Phaser 740's easy setup earns points with sysadmins

Some of Tektronix’s earlier entries had their minor components packed inside a bag
in a box inside another box. The Phaser 560 gave some hints that the unwieldy setup
process was being streamlined. And in fact, all the Phaser 740’s components came
inside one huge, nicely packed box and went together fairly quickly.


Tektronix has discovered that easy setup, maintenance and network installation win
network administrators’ loyalty.


Getting the Phaser 740 onto the GCN Lab’s Microsoft Windows NT 4.0 network was
almost as easy as it was for Hewlett-Packard LaserJet printers.


Installing drivers on the clients was a different matter. I never could figure out why,
but the quirky client driver sometimes said the printer was not present on the network
when it was. The quirk usually surfaced when the printer was in power-saving standby mode.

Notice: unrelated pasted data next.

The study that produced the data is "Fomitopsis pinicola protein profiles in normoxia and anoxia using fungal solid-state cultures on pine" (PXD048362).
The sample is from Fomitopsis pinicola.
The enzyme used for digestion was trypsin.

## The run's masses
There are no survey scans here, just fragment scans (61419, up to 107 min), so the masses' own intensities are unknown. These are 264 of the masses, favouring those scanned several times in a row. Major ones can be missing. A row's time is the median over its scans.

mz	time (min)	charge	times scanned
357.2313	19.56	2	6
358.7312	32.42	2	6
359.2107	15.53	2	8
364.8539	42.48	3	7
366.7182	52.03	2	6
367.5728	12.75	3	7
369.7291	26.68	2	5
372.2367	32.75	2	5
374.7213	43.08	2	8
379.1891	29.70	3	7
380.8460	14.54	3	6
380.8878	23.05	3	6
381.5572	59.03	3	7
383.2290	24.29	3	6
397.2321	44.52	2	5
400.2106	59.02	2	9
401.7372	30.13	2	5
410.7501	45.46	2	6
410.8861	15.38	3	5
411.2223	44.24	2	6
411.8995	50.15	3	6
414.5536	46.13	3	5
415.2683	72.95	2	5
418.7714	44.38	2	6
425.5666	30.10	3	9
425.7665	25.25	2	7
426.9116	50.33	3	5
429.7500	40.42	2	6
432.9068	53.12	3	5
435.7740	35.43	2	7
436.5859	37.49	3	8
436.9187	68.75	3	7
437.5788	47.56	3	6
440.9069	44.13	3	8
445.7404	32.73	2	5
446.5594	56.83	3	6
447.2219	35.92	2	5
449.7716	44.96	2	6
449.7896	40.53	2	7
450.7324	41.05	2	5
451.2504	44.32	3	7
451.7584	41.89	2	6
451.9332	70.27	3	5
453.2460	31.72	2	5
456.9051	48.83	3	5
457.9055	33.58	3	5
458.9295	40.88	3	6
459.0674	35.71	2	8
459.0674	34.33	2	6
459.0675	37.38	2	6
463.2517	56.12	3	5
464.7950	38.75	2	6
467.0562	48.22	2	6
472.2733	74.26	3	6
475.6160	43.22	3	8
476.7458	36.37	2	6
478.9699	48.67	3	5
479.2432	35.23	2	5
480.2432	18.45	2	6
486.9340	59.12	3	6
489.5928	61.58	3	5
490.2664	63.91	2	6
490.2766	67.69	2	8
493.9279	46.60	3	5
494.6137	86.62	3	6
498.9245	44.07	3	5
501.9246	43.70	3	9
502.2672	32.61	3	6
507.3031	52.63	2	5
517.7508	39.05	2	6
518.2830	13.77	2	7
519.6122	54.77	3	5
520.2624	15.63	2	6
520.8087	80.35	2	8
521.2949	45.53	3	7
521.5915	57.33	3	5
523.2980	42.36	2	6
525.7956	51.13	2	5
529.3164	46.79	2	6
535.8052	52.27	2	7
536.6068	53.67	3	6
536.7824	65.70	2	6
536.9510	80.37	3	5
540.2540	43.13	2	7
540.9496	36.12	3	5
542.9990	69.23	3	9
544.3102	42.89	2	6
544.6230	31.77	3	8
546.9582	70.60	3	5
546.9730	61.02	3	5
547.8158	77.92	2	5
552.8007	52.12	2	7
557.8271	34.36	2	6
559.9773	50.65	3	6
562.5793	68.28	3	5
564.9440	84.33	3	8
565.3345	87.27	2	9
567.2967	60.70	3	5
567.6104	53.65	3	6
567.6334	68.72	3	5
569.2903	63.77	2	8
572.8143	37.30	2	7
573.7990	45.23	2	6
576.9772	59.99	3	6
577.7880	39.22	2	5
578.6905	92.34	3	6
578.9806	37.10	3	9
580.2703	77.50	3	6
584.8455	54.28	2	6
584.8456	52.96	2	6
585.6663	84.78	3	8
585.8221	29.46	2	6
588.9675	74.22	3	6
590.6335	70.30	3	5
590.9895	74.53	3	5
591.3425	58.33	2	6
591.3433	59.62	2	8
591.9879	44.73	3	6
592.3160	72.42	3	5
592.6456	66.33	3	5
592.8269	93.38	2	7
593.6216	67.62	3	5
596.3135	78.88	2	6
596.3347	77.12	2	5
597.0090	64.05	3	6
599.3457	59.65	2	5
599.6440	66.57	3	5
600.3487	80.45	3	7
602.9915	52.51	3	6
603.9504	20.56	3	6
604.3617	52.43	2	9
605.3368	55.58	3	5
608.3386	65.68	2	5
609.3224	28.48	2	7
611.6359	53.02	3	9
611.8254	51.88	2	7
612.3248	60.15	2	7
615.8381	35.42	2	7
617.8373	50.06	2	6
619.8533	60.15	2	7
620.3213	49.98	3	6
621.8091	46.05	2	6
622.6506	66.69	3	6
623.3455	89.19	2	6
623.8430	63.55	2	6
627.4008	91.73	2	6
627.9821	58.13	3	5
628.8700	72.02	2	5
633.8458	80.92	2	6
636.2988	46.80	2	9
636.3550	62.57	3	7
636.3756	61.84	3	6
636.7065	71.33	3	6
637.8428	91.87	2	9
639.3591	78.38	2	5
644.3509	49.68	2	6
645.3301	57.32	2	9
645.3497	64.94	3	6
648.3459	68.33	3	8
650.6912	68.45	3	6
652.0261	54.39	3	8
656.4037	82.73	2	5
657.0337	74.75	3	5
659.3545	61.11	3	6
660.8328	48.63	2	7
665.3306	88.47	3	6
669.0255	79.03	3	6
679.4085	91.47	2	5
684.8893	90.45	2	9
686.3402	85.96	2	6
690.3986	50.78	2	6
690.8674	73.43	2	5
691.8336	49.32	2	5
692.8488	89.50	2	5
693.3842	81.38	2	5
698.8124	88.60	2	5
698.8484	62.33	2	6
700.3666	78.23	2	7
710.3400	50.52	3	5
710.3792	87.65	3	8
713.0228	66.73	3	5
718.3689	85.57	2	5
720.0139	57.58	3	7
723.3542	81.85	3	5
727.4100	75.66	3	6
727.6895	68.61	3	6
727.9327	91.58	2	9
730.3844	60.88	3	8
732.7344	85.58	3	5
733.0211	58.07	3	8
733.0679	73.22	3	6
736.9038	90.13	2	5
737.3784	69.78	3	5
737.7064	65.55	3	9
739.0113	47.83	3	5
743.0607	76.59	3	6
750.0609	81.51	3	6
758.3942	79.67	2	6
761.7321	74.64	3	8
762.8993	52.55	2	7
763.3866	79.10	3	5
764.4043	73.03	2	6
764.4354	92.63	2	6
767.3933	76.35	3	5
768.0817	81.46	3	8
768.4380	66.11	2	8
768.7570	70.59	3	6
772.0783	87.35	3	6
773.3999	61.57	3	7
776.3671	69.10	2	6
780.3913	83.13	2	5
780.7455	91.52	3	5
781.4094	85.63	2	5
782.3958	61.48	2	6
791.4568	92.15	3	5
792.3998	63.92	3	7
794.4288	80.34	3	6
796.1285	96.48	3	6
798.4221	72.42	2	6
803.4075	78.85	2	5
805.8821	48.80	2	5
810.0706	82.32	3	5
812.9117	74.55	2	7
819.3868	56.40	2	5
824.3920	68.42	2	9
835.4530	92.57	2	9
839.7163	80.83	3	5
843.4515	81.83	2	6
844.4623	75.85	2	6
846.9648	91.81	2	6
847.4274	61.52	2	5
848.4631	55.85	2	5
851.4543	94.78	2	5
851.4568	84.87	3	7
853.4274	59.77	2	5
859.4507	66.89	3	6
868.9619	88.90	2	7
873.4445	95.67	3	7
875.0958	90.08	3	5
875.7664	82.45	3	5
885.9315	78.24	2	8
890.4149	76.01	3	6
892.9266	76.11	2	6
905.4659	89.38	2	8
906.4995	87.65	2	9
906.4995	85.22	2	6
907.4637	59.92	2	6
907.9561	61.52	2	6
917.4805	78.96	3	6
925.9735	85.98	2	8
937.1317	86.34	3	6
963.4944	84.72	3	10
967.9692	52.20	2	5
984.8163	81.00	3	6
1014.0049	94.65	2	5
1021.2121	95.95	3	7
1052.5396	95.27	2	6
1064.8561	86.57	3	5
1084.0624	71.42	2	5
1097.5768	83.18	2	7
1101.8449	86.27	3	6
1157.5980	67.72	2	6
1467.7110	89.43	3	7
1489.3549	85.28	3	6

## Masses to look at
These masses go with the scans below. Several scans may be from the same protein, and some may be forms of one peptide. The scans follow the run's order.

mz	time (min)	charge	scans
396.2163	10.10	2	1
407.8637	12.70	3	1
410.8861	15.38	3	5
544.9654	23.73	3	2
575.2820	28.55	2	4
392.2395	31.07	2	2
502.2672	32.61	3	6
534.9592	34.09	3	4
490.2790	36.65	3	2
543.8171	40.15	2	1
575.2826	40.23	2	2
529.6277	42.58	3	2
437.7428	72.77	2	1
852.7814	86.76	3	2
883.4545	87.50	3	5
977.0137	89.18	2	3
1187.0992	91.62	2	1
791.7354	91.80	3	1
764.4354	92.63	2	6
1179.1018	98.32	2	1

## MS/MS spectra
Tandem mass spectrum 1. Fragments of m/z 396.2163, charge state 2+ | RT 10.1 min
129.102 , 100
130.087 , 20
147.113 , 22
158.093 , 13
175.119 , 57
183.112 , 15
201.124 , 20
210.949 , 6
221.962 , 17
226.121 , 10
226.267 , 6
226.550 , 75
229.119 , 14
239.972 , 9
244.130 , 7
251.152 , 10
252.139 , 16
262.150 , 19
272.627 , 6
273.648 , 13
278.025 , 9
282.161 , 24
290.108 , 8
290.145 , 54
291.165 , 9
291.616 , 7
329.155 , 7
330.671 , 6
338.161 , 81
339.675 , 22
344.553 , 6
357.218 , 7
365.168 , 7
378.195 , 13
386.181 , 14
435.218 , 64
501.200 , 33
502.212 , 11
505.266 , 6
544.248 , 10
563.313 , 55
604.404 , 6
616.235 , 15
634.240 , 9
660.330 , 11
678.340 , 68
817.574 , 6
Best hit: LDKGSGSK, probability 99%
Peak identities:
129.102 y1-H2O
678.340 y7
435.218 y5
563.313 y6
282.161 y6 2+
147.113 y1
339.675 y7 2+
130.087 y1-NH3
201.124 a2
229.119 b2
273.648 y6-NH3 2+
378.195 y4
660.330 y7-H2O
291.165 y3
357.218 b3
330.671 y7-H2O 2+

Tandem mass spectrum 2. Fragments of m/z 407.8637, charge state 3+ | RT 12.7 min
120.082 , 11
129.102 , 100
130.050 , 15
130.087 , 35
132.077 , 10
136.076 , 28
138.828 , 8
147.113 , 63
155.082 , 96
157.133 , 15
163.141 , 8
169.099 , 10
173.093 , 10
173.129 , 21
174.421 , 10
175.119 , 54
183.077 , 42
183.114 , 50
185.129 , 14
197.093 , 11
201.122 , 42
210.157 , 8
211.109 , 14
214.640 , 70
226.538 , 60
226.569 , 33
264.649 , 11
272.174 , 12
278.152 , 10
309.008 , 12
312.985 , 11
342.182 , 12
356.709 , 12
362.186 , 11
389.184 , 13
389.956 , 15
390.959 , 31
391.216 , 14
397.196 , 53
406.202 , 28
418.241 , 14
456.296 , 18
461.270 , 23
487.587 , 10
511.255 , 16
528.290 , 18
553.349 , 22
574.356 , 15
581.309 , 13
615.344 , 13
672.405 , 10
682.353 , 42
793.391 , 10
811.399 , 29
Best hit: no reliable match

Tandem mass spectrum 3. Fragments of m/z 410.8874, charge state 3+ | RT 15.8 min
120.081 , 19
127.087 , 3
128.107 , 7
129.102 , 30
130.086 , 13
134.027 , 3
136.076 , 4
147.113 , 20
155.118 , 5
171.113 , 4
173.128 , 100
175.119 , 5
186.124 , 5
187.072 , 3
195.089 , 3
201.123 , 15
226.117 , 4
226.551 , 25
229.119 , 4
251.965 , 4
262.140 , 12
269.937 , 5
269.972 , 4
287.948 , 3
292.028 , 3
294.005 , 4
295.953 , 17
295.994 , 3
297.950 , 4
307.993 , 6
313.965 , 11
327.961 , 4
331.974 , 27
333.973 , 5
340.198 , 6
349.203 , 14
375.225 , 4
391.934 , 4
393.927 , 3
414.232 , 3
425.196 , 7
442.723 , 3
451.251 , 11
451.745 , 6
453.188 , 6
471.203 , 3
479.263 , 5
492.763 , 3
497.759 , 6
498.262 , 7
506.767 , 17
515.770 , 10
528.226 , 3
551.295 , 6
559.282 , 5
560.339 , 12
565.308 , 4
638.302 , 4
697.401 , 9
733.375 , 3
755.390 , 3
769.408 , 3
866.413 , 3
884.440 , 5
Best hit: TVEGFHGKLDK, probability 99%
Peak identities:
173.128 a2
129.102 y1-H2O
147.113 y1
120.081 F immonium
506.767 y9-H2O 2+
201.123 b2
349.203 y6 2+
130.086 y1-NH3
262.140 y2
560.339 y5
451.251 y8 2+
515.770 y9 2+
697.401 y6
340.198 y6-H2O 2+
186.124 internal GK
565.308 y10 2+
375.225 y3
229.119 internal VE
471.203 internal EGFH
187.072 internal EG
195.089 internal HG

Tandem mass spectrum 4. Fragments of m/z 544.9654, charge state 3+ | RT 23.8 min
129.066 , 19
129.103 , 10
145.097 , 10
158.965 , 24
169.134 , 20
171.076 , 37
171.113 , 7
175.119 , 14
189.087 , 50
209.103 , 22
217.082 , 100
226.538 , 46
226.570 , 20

Once it woke up, print jobs went straight through.


Output showed good, strong colors with an almost indiscernible dot pattern. The
automatic color setting in the printer driver generally delivered the most accurate job;
the vivid setting gave slightly brighter colors.


The 1,200- by 1,200-dot-per-inch resolution looked sharp in monochrome, although the
black-and-white setting tended to get too dark. In color, blends looked almost as smooth
as those from high-quality color ink-jet printers, which still surpass color laser
quality. But color lasers are fast approaching the vibrant hues and smooth transitions of
liquid inks.


The Phaser 740 comes in several configurations. A monochrome 740L model is less than
$2,000 and can be upgraded later to full color.


My test unit, an extended configuration with duplex printing capability and an external
hard drive, was about $4,000.


All versions include an Ethernet adapter.


Add to the price equation the convenience of network printing and laser reliability,
and the Phaser 740 just might make the cut for agency networks.  


inside gcn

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